Electricity prices in California are not fair and not good for incentivising electrification, says James Sallee at the Energy Institute at Haas, because of the way people are being billed. There is no doubt that electrification (grid upgrades, etc.) and climate mitigation (including controlling California’s wildfires caused by power cable failures) must add to the cost of transition. But Californians can now find themselves paying up to twice the national average per kilowatt-hour. Sallee stresses two main points. Firstly, wealthy households with their own behind-the-meter rooftop solar are avoiding costs. Secondly, high prices work against the consumer purchase of heat pumps and EVs. Sallee summaries their paper “Designing Electricity Rates for An Equitable Energy Transition”. He ends with proposed solutions, such as establishing income-based fixed charges and shifting some costs off of customer bills and onto the state’s general budget.
The year 2021 has already had its fair share of energy and climate news: a slew of executive orders in Washington, a hot mess in Texas, and superstar energy talent jumping into the new administration.
In local news, PG&E’s rates jumped around 5% this month. This price hike was approved by the California Public Utilities Commission back in December to fund additional wildfire mitigation. It is the most recent example of the high and rising residential electricity prices for customers of California’s investor-owned utilities (IOUs). As necessary as the expenditures may be, the rate hike comes at an unwelcome time for many struggling to cope with the pandemic and the economic and social turmoil it has created. And yet more price hikes are on the way.
Against that backdrop, Meredith Fowlie, Severin Borenstein and I released a new Energy Institute working paper, in conjunction with Next 10. In the report, we take a look at California’s residential electricity prices, ask how we got to where we are today, and consider some options for reform.
The status quo of recovering increasing system costs through high volumetric prices is unsustainable. High volumetric prices are both a headwind against action on climate change and a force exacerbating the affordability crisis. It is time for a rethink.
I liken the status quo to the low point of a family road trip with young kids, the point at which you regret having left home in the first place. You’ve exhausted the value of screen time as a distraction. The children are hangry, but they reject the snacks you packed. The toddler has decided she no longer believes in the merits of car seats, and is now sobbing. Then someone announces that they need to go potty, like, immediately.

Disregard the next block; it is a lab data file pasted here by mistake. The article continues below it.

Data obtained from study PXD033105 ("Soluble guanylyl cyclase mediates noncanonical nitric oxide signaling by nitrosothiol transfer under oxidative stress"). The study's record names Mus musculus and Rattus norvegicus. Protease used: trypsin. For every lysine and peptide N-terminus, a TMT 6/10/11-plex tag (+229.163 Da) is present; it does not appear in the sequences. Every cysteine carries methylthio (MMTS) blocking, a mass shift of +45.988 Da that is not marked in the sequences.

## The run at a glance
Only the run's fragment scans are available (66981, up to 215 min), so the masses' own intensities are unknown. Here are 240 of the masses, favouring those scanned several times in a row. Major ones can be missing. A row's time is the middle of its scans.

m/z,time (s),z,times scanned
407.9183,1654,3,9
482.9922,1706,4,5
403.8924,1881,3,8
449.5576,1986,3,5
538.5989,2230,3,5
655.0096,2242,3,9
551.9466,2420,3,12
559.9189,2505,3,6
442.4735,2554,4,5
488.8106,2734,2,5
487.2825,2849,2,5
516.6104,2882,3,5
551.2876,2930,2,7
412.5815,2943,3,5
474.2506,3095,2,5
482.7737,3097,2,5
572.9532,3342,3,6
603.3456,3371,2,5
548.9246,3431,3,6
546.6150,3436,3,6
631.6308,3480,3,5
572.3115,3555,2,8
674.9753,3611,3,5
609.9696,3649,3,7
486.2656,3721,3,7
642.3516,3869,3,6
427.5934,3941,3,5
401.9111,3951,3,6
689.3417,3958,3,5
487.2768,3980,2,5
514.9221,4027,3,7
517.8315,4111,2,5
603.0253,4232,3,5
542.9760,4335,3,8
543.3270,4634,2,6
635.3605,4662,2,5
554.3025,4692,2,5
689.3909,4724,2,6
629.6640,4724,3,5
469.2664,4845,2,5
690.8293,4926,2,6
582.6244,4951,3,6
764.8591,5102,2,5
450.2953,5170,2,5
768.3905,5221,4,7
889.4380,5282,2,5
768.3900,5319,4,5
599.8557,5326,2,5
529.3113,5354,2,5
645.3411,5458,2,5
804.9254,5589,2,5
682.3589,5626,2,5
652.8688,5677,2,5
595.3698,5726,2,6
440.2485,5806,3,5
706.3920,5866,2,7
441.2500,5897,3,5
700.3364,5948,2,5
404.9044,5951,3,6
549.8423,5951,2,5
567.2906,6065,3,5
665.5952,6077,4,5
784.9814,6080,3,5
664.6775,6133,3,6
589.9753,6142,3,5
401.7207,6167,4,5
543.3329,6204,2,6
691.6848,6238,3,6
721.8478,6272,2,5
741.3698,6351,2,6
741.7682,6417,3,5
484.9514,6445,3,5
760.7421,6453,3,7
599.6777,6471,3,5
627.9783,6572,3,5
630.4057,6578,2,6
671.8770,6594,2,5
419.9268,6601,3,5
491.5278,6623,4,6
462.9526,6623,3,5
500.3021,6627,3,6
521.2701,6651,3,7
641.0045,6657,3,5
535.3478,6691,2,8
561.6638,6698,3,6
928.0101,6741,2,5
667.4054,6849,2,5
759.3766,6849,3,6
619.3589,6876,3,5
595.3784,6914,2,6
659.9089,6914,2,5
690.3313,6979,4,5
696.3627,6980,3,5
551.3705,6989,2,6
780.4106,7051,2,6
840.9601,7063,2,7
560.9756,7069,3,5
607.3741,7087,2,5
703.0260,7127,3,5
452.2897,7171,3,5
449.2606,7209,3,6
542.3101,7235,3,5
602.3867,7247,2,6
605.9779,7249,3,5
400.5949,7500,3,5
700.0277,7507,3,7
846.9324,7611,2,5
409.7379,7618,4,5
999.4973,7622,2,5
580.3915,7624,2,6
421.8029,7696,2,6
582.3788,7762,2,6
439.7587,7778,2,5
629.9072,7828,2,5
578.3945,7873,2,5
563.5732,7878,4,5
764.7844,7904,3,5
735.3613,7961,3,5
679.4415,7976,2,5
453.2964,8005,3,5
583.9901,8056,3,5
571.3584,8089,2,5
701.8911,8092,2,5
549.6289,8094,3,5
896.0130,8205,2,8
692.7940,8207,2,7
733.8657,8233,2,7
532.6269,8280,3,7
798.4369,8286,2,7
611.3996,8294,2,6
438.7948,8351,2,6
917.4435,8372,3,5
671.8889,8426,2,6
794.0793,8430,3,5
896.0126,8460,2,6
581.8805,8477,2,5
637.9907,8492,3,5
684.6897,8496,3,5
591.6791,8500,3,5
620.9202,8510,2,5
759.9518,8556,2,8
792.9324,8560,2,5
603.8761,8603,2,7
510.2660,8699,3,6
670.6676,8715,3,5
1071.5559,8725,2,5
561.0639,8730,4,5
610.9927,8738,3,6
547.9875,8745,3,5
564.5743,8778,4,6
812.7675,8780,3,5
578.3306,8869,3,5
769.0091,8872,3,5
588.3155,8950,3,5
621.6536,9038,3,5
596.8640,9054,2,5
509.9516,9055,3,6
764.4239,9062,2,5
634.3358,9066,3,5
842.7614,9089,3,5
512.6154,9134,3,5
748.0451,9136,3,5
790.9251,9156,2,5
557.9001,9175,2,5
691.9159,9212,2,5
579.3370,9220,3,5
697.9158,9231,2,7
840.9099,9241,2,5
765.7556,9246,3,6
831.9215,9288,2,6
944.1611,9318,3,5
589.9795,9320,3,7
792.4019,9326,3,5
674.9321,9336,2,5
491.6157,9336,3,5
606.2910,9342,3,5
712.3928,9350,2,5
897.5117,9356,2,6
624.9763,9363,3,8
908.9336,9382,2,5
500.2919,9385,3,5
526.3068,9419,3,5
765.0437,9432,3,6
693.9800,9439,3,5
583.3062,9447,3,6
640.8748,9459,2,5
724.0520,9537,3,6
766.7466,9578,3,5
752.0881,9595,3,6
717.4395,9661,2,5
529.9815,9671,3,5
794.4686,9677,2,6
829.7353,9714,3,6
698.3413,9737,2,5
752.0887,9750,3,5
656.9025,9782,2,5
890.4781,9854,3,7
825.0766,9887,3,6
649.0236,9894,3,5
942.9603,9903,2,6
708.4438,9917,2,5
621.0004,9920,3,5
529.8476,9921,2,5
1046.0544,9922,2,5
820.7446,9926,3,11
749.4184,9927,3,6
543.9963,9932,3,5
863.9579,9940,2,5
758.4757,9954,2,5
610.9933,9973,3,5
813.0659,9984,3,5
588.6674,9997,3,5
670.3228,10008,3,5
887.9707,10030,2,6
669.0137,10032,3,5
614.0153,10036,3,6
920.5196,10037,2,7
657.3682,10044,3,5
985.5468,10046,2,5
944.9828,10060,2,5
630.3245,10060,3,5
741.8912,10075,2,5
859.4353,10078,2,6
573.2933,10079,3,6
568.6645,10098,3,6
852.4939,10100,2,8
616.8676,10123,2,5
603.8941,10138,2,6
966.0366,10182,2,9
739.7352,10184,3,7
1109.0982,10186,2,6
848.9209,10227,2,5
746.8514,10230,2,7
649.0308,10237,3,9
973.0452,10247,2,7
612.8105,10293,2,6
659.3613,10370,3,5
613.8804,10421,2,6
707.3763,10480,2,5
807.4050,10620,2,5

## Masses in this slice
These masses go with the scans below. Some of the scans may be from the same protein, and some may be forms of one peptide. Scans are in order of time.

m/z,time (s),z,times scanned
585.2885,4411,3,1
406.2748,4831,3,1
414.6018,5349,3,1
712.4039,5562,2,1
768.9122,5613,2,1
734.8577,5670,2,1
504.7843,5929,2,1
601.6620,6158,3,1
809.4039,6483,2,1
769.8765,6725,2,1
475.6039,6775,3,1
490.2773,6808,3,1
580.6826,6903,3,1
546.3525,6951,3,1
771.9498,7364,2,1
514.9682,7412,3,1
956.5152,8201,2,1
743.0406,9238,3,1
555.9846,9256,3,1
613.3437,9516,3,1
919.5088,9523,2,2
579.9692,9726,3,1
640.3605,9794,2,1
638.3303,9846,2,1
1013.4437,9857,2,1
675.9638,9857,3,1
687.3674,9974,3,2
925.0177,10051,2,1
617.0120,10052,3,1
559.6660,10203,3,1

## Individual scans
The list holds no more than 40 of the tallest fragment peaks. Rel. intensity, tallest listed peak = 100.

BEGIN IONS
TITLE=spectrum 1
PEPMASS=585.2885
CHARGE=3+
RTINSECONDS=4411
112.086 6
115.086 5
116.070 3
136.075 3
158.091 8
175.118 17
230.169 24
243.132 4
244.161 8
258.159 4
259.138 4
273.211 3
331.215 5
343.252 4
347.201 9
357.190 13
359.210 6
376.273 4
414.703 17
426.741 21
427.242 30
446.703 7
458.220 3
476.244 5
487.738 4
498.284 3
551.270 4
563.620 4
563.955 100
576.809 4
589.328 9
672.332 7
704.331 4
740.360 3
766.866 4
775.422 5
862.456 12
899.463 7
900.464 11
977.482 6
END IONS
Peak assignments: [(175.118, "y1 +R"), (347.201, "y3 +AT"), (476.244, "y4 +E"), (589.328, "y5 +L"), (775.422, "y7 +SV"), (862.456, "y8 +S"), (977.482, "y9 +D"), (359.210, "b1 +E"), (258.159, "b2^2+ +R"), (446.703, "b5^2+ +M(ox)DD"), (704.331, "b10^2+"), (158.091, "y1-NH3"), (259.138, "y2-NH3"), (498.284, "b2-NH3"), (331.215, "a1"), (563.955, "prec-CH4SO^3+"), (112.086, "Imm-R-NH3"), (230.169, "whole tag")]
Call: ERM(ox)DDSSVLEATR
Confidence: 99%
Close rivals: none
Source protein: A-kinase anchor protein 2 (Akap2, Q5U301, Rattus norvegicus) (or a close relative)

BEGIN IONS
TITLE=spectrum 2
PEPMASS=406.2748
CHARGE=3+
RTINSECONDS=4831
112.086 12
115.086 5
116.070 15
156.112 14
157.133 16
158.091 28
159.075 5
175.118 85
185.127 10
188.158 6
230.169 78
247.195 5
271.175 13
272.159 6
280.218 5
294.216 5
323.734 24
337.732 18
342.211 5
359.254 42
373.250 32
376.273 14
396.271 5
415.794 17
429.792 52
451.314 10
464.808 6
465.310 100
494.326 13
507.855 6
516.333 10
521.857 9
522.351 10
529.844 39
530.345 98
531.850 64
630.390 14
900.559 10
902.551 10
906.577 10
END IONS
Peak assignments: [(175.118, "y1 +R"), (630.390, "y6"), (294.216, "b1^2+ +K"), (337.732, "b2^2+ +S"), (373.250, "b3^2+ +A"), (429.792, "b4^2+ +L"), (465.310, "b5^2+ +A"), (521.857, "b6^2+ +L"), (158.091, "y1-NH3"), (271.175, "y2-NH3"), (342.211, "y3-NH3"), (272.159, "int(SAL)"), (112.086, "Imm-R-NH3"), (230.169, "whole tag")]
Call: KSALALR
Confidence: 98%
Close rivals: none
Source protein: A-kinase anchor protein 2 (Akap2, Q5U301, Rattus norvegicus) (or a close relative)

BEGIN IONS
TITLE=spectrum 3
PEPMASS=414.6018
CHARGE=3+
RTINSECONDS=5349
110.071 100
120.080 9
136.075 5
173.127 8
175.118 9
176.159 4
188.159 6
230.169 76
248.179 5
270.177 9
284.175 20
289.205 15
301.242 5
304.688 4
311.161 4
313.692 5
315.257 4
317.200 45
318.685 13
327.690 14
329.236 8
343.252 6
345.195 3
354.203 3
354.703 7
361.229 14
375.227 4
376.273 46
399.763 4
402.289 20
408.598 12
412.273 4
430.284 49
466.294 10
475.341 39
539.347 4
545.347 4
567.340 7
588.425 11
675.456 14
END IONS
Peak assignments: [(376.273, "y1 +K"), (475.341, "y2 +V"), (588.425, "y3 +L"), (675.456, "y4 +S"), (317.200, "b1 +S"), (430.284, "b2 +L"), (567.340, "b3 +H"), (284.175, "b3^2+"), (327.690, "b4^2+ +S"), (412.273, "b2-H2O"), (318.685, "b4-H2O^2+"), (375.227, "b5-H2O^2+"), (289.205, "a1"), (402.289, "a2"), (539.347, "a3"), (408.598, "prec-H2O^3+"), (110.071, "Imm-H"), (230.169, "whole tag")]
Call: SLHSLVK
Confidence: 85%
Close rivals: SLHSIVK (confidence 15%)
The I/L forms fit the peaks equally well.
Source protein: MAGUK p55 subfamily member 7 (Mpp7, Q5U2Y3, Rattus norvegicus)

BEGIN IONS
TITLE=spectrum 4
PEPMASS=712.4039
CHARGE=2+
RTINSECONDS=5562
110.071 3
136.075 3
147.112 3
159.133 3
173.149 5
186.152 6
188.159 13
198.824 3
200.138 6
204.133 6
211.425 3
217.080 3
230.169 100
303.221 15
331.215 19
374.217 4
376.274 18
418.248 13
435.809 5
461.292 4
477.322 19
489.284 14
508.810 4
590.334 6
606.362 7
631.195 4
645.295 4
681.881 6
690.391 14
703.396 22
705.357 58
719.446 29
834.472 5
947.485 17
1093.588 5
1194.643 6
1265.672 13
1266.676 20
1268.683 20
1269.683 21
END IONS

At this point, you can’t just power through on the current course. You need to pull over and make some changes. California needs to do the same. The good news for the Golden State is that there are ways to simultaneously improve the equity of our electricity rate structure and put ourselves on a faster path to decarbonisation.
Why are prices so high in California?
When you find yourself taking deep yoga breaths outside your car on the shoulder of some remote segment of I-5, while children inside the car scream like banshees, you inevitably ask yourself: How did I get here?
We ask the same in our report about California’s residential electricity prices. SDG&E’s customers now pay twice the national average per kilowatt-hour (kWh); PG&E’s customers pay 80% more; and SCE customers get a relative bargain, paying only 50% more than the national average. How did we get such high prices?
We know from prior work that these prices are too high from an efficiency point of view, but we wanted to understand the components that drive these prices. To do so, we broke down the cost of electricity into generation, transmission, distribution, pollution and other costs, separating each into components that represent marginal (avoidable) costs that scale with usage, and those that do not.
We summarise our results in the “waterfall” figure below, which stack the pieces that represent marginal cost on the lower staircase, with the remaining costs that are recovered through rates on the upper staircase.
Only a modest portion of the total costs come from the marginal cost of providing more electricity to an existing customer, even after including transmission and distribution costs that scale with usage, as well as the cost of carbon permits. This is what we label private marginal cost (PMC in the figure). To get the social marginal cost (SMC in the figure), we add a bit more to represent the unpriced portion of carbon emissions, assuming a $50 per ton social cost of carbon. This social marginal cost runs around 8 cents per kWh, which is about a third to a half of current prices.